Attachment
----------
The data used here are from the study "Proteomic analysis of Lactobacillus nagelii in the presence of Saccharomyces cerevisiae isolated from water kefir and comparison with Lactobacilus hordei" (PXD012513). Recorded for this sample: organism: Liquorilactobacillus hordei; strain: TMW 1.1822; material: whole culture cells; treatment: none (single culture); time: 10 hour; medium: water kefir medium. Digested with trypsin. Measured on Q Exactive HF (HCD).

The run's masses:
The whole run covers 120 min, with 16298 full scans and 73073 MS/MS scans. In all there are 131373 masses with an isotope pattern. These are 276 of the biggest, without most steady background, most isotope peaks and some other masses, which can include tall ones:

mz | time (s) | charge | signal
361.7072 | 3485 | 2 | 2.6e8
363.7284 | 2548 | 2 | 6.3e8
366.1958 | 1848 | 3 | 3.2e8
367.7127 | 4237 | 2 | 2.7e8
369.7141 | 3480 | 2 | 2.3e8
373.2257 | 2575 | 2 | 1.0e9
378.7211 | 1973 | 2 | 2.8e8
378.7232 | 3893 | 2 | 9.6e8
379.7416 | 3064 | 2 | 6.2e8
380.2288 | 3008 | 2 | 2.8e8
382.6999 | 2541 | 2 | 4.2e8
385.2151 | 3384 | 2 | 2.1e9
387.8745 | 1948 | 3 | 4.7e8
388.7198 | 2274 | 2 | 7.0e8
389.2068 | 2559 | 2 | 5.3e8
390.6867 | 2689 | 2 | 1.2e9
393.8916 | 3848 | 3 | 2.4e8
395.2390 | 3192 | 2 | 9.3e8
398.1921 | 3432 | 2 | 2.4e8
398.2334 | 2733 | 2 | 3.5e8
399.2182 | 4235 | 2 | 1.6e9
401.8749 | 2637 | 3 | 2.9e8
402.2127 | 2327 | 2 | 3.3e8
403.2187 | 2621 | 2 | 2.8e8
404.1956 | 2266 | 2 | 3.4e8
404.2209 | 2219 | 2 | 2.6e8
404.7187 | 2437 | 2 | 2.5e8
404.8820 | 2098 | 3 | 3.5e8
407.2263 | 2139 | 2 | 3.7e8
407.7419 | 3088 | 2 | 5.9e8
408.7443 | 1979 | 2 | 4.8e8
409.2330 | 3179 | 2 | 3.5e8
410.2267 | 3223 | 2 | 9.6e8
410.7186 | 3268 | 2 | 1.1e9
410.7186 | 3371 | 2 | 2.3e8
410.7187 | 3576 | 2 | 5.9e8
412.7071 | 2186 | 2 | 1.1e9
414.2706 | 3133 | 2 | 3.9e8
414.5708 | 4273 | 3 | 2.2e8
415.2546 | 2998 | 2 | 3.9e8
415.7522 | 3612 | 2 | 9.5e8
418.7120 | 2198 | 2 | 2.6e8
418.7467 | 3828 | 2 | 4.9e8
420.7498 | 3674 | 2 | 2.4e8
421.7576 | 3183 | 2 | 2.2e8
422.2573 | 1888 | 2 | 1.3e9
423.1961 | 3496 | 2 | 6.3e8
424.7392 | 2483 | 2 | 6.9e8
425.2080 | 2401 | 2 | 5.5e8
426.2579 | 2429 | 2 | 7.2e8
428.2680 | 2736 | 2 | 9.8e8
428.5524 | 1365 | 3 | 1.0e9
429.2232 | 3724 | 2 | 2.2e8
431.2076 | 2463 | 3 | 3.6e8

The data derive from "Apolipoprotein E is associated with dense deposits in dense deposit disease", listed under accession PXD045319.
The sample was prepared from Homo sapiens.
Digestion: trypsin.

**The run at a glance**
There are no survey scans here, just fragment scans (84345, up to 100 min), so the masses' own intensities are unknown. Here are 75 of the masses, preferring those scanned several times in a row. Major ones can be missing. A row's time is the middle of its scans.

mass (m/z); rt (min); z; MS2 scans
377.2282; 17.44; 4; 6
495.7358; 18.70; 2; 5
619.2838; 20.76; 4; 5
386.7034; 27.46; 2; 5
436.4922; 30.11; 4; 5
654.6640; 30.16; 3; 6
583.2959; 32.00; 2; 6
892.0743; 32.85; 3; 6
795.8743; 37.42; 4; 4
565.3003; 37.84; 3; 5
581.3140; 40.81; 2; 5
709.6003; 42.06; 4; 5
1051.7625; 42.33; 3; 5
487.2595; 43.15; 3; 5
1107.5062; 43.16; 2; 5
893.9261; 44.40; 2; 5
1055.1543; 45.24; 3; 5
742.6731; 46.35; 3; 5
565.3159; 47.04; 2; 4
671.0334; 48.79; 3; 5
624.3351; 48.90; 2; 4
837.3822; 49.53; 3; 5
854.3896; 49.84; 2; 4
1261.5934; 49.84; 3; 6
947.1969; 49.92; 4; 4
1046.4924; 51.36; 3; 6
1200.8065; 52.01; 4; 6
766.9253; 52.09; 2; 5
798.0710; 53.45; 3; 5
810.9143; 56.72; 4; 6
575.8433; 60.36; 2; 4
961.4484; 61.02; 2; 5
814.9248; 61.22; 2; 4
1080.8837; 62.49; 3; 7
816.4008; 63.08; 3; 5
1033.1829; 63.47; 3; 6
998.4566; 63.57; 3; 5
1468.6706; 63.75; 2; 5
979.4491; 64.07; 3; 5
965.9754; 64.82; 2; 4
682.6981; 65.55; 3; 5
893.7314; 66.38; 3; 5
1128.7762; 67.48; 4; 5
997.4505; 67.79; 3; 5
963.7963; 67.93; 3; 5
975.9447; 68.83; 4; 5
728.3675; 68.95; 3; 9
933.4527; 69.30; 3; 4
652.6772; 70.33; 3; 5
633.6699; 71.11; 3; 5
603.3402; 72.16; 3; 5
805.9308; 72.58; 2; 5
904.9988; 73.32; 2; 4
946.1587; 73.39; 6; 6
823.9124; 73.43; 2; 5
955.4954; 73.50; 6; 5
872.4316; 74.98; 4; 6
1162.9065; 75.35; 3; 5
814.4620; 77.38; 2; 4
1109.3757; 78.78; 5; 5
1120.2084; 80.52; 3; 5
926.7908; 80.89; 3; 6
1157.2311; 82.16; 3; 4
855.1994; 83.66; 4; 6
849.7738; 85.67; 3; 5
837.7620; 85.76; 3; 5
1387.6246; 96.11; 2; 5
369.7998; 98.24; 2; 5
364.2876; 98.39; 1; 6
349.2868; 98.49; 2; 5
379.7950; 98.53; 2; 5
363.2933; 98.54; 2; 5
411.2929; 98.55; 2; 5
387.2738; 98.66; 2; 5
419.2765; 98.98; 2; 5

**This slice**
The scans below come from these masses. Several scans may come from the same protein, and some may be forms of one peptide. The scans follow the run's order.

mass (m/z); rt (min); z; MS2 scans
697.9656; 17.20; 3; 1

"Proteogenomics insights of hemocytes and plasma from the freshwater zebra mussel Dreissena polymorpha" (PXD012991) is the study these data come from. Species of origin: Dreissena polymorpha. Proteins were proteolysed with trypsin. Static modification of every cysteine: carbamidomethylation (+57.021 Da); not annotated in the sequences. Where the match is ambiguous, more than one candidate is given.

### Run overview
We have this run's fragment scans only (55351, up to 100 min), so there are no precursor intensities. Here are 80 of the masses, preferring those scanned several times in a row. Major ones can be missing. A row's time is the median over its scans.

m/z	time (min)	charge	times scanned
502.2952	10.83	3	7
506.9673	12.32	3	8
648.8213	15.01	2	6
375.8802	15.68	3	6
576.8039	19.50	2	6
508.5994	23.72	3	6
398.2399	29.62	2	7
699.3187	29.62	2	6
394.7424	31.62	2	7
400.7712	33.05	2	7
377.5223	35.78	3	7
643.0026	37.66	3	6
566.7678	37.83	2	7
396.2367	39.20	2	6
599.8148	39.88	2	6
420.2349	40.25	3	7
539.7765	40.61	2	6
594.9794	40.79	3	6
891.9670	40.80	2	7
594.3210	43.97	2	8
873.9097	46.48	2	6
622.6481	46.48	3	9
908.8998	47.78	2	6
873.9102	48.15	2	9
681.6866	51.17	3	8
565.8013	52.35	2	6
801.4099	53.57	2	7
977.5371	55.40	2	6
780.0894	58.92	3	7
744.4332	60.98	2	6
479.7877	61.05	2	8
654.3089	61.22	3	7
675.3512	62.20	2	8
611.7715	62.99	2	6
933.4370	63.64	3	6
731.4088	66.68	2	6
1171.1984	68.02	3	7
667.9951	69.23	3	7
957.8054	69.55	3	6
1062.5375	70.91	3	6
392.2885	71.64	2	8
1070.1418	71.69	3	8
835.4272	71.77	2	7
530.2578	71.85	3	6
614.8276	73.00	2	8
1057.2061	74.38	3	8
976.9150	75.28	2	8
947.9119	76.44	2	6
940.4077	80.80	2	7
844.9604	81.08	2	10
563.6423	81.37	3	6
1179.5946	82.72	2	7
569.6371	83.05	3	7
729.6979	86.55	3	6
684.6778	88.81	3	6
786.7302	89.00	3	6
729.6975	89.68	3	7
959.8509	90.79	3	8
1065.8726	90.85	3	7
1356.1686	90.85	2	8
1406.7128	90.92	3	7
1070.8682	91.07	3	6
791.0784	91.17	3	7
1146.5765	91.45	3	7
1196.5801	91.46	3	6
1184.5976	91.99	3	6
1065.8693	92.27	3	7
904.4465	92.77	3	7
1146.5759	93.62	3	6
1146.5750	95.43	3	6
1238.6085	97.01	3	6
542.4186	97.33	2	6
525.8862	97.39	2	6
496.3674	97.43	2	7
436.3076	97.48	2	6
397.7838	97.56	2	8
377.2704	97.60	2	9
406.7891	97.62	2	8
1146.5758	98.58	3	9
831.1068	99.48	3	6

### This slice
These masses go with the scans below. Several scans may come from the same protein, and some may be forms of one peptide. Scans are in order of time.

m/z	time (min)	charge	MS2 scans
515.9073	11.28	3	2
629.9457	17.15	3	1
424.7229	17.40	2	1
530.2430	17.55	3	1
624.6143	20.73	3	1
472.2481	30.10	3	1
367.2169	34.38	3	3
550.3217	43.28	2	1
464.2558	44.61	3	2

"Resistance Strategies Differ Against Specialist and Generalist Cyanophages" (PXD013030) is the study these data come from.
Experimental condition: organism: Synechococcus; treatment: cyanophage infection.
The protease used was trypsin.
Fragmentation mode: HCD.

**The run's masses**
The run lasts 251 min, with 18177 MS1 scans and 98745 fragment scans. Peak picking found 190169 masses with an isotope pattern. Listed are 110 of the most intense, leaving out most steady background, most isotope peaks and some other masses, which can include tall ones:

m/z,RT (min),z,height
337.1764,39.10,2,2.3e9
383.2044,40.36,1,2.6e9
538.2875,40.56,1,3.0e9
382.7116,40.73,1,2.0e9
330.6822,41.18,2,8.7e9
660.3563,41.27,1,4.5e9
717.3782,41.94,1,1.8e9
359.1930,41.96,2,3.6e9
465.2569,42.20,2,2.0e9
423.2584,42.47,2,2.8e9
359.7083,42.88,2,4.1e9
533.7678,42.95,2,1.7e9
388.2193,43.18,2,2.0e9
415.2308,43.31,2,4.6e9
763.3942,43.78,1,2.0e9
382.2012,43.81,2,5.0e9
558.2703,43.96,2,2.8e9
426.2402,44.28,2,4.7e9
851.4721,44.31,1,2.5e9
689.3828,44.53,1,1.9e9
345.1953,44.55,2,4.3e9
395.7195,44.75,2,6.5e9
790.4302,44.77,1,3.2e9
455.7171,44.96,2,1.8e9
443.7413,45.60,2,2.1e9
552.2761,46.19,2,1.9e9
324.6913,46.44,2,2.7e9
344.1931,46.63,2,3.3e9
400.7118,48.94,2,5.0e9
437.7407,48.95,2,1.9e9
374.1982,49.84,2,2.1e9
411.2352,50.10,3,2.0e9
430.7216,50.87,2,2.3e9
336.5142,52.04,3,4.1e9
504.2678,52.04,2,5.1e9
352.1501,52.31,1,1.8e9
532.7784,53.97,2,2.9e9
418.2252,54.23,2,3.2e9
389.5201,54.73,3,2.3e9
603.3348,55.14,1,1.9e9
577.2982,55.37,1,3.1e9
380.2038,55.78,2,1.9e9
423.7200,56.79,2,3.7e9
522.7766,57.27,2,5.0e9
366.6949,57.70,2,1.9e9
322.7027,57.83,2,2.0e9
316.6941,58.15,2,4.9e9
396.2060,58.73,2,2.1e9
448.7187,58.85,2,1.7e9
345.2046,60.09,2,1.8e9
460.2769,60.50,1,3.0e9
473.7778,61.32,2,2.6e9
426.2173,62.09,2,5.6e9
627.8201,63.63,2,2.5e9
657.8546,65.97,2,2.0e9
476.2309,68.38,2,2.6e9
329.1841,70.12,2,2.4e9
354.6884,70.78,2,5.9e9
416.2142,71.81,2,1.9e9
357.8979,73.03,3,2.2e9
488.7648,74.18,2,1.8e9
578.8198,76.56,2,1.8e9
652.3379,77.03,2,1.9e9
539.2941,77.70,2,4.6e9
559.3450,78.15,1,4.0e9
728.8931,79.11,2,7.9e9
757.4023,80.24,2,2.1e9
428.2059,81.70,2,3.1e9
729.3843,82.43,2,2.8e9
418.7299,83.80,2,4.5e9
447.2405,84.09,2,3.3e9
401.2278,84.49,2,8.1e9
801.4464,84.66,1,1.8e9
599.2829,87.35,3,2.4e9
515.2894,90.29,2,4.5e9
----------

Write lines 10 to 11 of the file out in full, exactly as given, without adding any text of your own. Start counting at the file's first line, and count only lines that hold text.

373.2257 | 2575 | 2 | 1.0e9
378.7211 | 1973 | 2 | 2.8e8